Point of Care: Early Infant Diagnosis Saves Lives
Uganda leads in HIV testing and treatment innovations for children
In 2017, UNAIDS estimated 3,300 children under the age of 15 years died from AIDS-related causes in Cameroon. A key challenge is diagnosing and treating infants early in life. Now a new point-of-care device, which provides results within minutes of testing, has overcome some major obstacles to treatment, giving hope to thousands of mothers and their families.
This brief summarizes lessons learned from Zimbabwe’s pilot implementation of integrated or multi-disease testing. Partnerships in the country focused on leveraging existing GeneXpert platforms for both TB and HIV testing to improve access to early infant HIV diagnosis and viral load testing. These findings describe the benefits of integrated testing for clients, health providers and the health system and are a resource for other countries scaling up point-of-care integrated testing.
This brief highlights the current scenario of policies and programmes related to point-of-care viral load testing among pregnant and breastfeeding women living with HIV. In many countries, viral load policies are not differentiated for pregnant and breastfeeding women despite evidence that point-of-care viral load testing is helpful for this population. Same-day results for pregnant and breastfeeding women can help ensure timely initiation of ART, improved rates of viral suppression and retention in care to support efforts of preventing vertical transmission of HIV.
This training package provides materials to guide onsite training for the introduction of POC EID testing.
The topics focus on what health workers at each facility need to learn in order to confidently begin POC EID high quality testing; the package provides materials for both classroom and hands-on learning opportunities.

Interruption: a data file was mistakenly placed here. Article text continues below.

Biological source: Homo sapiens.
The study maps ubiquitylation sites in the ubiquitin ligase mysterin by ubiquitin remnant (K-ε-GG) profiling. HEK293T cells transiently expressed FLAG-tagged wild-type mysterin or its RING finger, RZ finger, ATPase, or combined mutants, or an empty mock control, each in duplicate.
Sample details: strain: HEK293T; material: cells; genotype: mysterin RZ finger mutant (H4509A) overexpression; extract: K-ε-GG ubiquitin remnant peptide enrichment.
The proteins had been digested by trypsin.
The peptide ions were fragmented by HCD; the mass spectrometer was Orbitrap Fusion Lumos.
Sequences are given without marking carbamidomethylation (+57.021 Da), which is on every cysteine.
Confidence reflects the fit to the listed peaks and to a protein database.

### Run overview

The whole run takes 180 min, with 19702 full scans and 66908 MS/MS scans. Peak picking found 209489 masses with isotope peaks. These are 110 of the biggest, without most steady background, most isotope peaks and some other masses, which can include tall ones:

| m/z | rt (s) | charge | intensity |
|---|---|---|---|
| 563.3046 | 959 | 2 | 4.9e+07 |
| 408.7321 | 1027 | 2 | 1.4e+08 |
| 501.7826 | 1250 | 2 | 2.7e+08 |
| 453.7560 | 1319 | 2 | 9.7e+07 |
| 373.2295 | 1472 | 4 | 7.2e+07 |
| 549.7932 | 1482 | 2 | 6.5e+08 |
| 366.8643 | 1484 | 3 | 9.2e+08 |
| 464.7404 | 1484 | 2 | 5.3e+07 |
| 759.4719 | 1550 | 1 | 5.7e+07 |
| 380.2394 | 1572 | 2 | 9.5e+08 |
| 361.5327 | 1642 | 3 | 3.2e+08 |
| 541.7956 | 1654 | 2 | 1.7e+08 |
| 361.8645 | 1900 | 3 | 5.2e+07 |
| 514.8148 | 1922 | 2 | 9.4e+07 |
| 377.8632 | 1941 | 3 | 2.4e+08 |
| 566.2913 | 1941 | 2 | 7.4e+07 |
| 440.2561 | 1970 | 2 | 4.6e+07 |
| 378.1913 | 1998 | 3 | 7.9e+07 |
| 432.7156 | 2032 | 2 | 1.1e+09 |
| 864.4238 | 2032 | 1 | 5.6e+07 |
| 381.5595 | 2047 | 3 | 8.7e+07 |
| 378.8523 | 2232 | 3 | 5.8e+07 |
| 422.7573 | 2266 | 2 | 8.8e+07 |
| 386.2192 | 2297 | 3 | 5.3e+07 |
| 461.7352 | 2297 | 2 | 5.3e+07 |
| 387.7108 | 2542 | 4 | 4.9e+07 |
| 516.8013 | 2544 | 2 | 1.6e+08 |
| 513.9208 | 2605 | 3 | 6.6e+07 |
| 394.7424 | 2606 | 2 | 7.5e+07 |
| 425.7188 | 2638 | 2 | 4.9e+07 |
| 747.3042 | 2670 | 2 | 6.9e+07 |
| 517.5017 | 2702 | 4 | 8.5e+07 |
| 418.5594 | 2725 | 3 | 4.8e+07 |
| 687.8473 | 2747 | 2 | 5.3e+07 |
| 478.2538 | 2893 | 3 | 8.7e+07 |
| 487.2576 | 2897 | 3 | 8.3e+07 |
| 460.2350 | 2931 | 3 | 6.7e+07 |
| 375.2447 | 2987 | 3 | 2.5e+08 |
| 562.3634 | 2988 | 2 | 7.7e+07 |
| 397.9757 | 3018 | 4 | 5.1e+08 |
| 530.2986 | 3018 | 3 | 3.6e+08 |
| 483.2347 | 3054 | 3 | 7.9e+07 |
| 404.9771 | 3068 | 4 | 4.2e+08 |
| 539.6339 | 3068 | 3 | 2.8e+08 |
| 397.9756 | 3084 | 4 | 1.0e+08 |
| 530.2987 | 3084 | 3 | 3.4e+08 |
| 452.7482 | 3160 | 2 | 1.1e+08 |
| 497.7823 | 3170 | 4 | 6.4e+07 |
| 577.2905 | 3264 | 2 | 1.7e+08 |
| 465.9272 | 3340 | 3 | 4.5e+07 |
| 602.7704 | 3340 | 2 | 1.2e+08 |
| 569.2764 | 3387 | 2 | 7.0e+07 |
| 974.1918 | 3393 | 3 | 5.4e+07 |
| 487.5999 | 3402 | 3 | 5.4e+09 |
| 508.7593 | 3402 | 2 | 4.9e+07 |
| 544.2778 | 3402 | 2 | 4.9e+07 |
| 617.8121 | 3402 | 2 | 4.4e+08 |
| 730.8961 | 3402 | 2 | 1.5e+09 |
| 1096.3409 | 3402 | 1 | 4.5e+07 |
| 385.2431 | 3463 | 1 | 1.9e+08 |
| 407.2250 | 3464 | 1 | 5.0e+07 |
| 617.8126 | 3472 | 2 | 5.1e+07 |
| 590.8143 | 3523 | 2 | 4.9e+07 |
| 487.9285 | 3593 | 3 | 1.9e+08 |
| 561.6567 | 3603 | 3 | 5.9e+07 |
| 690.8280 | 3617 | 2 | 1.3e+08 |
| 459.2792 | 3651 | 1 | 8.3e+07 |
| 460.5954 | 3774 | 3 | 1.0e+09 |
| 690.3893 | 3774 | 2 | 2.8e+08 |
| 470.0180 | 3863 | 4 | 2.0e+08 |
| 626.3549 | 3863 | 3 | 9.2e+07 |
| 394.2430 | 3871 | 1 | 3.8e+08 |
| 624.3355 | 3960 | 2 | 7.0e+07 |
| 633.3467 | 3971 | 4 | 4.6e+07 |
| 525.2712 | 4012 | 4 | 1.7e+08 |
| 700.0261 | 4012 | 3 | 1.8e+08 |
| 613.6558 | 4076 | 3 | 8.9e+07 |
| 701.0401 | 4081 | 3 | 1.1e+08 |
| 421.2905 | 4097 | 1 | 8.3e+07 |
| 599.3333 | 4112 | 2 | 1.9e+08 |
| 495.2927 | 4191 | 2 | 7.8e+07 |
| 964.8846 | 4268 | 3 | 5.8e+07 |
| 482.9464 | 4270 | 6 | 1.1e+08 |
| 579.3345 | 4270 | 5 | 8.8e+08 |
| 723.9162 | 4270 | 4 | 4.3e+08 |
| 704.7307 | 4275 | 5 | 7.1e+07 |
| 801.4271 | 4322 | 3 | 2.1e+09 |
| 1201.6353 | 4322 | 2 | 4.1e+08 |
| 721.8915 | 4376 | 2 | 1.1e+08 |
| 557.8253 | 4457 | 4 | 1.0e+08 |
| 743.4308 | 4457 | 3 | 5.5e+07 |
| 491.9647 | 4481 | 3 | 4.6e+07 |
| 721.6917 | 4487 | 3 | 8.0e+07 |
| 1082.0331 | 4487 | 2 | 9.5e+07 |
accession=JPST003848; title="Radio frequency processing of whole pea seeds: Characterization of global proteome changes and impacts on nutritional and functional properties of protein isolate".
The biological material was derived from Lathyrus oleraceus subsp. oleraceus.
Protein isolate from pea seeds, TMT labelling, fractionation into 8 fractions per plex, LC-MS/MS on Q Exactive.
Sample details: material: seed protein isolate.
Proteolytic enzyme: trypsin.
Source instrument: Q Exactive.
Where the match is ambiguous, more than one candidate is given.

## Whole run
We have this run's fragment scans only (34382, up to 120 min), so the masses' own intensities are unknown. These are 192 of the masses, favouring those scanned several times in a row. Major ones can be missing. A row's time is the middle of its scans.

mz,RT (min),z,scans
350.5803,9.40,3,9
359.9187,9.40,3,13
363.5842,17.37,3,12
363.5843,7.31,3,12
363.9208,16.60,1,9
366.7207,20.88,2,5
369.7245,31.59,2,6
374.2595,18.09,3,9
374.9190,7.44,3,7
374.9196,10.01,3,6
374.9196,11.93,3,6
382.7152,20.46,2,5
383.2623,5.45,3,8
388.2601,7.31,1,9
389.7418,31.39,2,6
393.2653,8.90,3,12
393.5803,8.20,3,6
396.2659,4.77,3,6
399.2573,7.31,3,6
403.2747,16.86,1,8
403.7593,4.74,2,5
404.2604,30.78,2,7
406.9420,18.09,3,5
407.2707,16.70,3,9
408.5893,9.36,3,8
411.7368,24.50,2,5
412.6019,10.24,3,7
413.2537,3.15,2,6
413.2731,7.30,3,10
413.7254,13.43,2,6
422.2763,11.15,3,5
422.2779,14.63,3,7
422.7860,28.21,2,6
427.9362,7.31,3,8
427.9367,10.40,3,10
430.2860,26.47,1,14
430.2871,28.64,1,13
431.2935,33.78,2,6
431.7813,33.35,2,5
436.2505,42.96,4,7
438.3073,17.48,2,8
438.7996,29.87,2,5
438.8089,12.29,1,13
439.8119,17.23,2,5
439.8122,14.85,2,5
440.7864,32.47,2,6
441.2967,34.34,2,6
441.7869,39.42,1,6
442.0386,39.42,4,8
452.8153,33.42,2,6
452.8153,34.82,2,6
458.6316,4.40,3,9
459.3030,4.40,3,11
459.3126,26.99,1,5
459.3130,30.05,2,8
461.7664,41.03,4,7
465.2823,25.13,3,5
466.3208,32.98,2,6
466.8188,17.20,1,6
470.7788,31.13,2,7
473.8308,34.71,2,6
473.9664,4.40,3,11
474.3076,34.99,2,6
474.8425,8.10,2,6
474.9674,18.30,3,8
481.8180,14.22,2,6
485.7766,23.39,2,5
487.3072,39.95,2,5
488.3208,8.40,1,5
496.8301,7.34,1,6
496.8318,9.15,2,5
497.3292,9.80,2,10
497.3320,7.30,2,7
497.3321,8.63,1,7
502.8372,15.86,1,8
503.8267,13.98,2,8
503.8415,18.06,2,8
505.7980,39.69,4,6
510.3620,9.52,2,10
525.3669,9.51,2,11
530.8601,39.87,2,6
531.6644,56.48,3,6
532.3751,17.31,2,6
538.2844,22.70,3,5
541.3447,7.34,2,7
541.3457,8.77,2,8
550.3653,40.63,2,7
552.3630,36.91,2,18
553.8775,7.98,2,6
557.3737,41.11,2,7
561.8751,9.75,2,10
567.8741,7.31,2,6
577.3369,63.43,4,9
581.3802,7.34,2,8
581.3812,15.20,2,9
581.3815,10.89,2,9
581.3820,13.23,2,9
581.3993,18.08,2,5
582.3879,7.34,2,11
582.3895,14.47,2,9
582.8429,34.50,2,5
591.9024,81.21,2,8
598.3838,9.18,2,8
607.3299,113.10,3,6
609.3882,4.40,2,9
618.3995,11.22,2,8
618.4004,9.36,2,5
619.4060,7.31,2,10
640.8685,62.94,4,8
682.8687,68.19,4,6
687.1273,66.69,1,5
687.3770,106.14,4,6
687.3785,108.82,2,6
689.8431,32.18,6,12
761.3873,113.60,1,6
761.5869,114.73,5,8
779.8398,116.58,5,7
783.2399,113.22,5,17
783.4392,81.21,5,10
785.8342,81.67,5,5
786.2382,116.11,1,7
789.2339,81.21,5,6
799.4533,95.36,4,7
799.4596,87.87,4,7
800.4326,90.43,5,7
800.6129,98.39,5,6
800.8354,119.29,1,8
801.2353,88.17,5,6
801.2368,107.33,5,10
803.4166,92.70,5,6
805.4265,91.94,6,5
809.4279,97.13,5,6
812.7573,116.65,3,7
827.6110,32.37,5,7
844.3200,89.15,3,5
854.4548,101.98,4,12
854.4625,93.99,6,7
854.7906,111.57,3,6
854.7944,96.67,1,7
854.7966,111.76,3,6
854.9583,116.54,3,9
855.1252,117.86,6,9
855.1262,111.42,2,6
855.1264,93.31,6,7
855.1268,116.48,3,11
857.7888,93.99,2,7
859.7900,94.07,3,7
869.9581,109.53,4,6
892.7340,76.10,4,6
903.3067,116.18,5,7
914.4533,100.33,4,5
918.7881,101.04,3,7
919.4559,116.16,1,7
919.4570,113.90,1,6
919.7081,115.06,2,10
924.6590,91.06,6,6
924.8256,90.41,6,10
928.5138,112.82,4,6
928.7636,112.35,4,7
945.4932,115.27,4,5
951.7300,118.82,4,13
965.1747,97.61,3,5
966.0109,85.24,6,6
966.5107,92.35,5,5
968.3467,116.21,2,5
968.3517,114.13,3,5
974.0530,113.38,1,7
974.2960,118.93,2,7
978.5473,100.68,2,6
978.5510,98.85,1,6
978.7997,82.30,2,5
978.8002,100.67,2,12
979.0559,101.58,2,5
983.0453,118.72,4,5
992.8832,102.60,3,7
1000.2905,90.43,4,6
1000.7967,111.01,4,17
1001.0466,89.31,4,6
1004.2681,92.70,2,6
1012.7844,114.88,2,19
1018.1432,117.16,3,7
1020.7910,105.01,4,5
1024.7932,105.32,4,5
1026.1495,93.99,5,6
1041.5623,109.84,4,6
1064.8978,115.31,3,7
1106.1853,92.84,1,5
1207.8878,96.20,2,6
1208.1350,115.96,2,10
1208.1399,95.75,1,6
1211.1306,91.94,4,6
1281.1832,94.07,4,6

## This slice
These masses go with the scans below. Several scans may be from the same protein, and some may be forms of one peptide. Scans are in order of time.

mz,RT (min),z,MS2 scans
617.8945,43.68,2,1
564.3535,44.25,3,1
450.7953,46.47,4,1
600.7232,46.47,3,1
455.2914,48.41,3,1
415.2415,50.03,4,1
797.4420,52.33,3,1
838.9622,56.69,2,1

A strong quality assurance (QA) system is critical for ensuring the accuracy and precision of test results produced through POC diagnostic technologies. QA for POC testing has many components, including internal quality control, external quality assurance, data connectivity, and strong supervision and mentoring.
This excel-based tool is designed to help countries model the cost of a comprehensive quality assurance (QA) program. It is composed of eight approaches to providing QA for diagnostic equipment. These include internal controls; mentorship; external quality control proficiency testing (international and national); duplicate testing; data management through connectivity; paper-based external quality assurance; and e-modules.
This guidance note explains how to use a mix of forecasting approaches that are responsive to program scale up and rapidly changing deployment plans, when a new device or technology is scaled-up.
Authors: CHAI, EGPAF, UNICEF, USAID, and Unitaid